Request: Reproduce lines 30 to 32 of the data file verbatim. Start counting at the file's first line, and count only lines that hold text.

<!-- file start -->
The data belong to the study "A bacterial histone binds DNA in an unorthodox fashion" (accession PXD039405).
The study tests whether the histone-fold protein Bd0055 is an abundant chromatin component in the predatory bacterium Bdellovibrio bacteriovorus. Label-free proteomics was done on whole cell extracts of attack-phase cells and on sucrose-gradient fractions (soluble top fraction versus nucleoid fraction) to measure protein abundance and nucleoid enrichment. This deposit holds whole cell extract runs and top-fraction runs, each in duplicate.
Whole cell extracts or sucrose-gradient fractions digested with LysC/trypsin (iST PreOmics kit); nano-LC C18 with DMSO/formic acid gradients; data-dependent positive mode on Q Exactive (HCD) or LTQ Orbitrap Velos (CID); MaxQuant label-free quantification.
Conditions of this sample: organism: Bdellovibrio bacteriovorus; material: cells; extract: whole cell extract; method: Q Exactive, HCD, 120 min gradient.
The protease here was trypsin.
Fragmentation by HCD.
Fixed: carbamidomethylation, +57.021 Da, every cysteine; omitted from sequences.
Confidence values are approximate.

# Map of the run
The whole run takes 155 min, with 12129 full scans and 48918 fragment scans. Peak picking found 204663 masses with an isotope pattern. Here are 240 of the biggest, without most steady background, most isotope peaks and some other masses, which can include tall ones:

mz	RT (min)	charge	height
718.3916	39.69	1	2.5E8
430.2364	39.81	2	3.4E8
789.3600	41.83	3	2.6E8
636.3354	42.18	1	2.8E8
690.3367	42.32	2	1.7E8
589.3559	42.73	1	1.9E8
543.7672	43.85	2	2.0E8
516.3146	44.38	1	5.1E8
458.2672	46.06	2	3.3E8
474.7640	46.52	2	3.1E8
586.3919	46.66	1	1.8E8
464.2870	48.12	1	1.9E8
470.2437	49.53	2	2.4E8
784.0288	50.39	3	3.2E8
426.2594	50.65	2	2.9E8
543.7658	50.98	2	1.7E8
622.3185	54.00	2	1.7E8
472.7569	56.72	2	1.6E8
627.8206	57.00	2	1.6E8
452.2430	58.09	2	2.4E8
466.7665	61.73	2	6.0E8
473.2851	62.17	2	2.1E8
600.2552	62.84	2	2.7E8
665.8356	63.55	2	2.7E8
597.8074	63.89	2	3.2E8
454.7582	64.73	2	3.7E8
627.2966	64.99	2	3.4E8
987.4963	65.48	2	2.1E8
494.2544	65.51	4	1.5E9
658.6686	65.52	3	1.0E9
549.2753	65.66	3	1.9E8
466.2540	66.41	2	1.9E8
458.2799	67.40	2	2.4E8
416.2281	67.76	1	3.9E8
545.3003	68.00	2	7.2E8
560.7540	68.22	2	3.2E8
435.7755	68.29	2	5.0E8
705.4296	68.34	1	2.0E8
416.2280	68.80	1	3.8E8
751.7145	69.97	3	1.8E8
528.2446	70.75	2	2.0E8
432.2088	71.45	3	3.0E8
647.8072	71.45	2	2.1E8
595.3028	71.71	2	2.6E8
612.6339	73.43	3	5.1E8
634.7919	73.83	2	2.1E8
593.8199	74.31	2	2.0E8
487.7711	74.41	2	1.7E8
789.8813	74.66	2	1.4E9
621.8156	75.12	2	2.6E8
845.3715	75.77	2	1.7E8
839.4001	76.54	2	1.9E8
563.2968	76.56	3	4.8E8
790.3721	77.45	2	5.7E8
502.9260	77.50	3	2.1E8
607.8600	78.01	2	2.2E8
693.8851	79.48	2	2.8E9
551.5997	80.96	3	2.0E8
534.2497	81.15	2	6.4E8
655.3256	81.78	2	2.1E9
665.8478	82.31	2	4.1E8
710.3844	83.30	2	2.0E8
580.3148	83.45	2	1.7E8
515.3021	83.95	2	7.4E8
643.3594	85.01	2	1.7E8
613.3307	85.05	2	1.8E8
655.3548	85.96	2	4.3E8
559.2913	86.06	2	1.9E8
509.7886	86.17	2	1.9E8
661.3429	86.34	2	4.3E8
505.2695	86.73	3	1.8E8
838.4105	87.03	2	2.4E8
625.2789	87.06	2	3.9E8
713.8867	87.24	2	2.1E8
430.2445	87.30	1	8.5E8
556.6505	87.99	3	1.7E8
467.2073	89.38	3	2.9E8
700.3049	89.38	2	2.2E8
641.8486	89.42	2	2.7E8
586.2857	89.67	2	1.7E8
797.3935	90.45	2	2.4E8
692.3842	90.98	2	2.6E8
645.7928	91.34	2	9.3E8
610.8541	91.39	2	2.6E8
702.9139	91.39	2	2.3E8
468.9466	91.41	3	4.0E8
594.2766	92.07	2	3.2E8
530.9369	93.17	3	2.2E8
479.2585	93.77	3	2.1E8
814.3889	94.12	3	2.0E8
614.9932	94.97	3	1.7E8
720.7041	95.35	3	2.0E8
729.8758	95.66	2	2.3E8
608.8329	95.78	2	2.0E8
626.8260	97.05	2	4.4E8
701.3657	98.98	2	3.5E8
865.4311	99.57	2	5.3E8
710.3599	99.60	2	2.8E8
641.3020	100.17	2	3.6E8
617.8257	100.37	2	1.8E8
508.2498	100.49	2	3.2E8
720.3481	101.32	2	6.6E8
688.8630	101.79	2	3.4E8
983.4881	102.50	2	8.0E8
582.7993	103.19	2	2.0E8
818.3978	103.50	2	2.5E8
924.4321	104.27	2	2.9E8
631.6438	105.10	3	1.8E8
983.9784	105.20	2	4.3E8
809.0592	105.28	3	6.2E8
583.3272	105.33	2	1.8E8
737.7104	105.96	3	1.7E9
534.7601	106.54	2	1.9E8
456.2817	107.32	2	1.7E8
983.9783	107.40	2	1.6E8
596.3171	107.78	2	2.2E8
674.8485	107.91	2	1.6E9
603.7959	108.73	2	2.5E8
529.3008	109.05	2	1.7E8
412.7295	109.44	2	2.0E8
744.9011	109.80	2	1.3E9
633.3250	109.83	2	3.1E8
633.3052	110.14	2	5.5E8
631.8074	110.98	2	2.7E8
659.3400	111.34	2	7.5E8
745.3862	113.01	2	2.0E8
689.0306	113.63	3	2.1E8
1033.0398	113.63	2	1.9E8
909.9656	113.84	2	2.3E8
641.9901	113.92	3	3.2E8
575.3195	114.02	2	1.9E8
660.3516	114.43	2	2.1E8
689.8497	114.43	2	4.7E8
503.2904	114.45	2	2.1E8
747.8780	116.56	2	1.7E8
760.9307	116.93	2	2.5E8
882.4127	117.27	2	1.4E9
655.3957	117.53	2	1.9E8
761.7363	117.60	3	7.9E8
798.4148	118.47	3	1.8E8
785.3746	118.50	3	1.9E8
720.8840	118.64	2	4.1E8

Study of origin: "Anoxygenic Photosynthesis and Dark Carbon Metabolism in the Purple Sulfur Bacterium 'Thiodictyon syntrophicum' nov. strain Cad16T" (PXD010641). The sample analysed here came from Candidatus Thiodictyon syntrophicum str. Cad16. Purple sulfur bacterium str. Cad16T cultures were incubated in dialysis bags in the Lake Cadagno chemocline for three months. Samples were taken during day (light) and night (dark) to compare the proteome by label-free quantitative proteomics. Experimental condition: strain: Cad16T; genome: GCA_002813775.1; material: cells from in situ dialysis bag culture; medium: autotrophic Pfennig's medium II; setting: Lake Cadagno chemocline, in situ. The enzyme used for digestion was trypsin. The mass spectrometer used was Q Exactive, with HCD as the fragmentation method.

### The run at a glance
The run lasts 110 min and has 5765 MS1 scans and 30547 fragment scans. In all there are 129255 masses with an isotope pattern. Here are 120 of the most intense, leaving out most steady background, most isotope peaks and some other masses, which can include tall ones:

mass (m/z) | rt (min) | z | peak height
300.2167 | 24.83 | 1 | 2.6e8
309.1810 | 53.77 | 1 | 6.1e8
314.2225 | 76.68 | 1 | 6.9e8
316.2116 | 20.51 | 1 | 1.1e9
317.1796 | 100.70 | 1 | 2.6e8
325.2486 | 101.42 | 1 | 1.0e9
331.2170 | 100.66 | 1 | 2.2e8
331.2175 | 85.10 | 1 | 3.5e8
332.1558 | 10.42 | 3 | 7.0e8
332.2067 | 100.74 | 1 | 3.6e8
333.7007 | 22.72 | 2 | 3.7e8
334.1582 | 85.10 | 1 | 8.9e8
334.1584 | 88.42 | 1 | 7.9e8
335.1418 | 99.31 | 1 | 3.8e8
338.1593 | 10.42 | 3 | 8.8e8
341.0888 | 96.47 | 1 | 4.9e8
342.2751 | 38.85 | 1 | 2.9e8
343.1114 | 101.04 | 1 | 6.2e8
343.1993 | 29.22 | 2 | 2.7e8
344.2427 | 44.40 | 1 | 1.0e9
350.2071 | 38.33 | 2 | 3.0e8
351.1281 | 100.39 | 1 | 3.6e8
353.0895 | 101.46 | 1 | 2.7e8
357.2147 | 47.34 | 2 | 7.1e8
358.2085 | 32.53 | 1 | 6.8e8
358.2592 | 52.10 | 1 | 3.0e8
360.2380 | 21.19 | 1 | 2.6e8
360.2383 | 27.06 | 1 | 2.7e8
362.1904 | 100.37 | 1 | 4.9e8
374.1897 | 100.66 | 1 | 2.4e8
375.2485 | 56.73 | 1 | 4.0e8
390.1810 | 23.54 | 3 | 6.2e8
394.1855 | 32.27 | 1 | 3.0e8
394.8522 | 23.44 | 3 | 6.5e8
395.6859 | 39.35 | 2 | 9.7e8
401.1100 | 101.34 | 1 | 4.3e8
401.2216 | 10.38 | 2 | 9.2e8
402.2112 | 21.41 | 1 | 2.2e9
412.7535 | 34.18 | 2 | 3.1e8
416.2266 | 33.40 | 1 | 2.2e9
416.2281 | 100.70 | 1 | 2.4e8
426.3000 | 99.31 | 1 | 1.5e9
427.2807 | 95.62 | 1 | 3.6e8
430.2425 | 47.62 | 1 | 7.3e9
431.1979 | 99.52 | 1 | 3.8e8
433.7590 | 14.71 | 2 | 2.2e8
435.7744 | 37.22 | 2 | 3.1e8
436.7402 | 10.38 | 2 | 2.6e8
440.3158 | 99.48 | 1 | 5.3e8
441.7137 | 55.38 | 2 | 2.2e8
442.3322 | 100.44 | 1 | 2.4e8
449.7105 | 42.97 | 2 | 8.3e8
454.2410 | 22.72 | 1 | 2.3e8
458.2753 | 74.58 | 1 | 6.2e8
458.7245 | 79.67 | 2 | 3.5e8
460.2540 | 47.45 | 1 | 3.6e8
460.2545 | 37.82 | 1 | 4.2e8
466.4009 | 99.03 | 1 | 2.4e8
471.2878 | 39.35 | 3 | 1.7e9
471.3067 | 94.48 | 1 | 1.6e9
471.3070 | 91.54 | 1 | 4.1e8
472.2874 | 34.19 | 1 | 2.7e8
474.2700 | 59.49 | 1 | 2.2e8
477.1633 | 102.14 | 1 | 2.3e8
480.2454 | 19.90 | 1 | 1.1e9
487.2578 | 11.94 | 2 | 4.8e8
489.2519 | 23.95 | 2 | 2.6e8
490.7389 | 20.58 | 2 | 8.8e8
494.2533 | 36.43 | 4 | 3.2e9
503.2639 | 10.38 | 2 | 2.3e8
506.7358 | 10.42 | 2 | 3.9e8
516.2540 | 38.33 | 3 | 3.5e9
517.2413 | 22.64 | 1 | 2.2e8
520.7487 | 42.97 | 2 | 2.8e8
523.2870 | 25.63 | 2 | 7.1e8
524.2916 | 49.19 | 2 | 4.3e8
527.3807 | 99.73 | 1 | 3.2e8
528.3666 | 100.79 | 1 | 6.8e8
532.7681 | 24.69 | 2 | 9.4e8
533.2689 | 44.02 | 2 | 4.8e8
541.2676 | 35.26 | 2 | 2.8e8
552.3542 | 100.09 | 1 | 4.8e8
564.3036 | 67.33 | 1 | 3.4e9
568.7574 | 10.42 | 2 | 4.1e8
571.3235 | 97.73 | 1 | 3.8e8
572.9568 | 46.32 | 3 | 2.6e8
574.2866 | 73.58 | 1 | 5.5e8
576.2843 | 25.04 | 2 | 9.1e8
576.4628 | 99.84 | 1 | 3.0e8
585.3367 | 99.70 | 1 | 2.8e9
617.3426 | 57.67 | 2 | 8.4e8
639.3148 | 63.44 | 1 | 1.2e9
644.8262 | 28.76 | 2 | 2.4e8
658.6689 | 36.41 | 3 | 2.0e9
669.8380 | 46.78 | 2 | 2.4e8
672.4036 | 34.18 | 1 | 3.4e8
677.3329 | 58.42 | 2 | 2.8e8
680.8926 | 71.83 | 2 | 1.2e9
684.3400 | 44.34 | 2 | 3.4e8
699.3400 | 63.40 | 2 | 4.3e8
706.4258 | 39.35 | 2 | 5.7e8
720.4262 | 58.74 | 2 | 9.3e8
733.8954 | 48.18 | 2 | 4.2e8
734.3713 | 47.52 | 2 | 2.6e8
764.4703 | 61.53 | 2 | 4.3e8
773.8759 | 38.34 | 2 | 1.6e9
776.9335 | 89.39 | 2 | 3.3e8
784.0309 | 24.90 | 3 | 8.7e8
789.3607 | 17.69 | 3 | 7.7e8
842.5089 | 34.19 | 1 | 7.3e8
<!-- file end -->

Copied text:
627.8206	57.00	2	1.6E8
452.2430	58.09	2	2.4E8
466.7665	61.73	2	6.0E8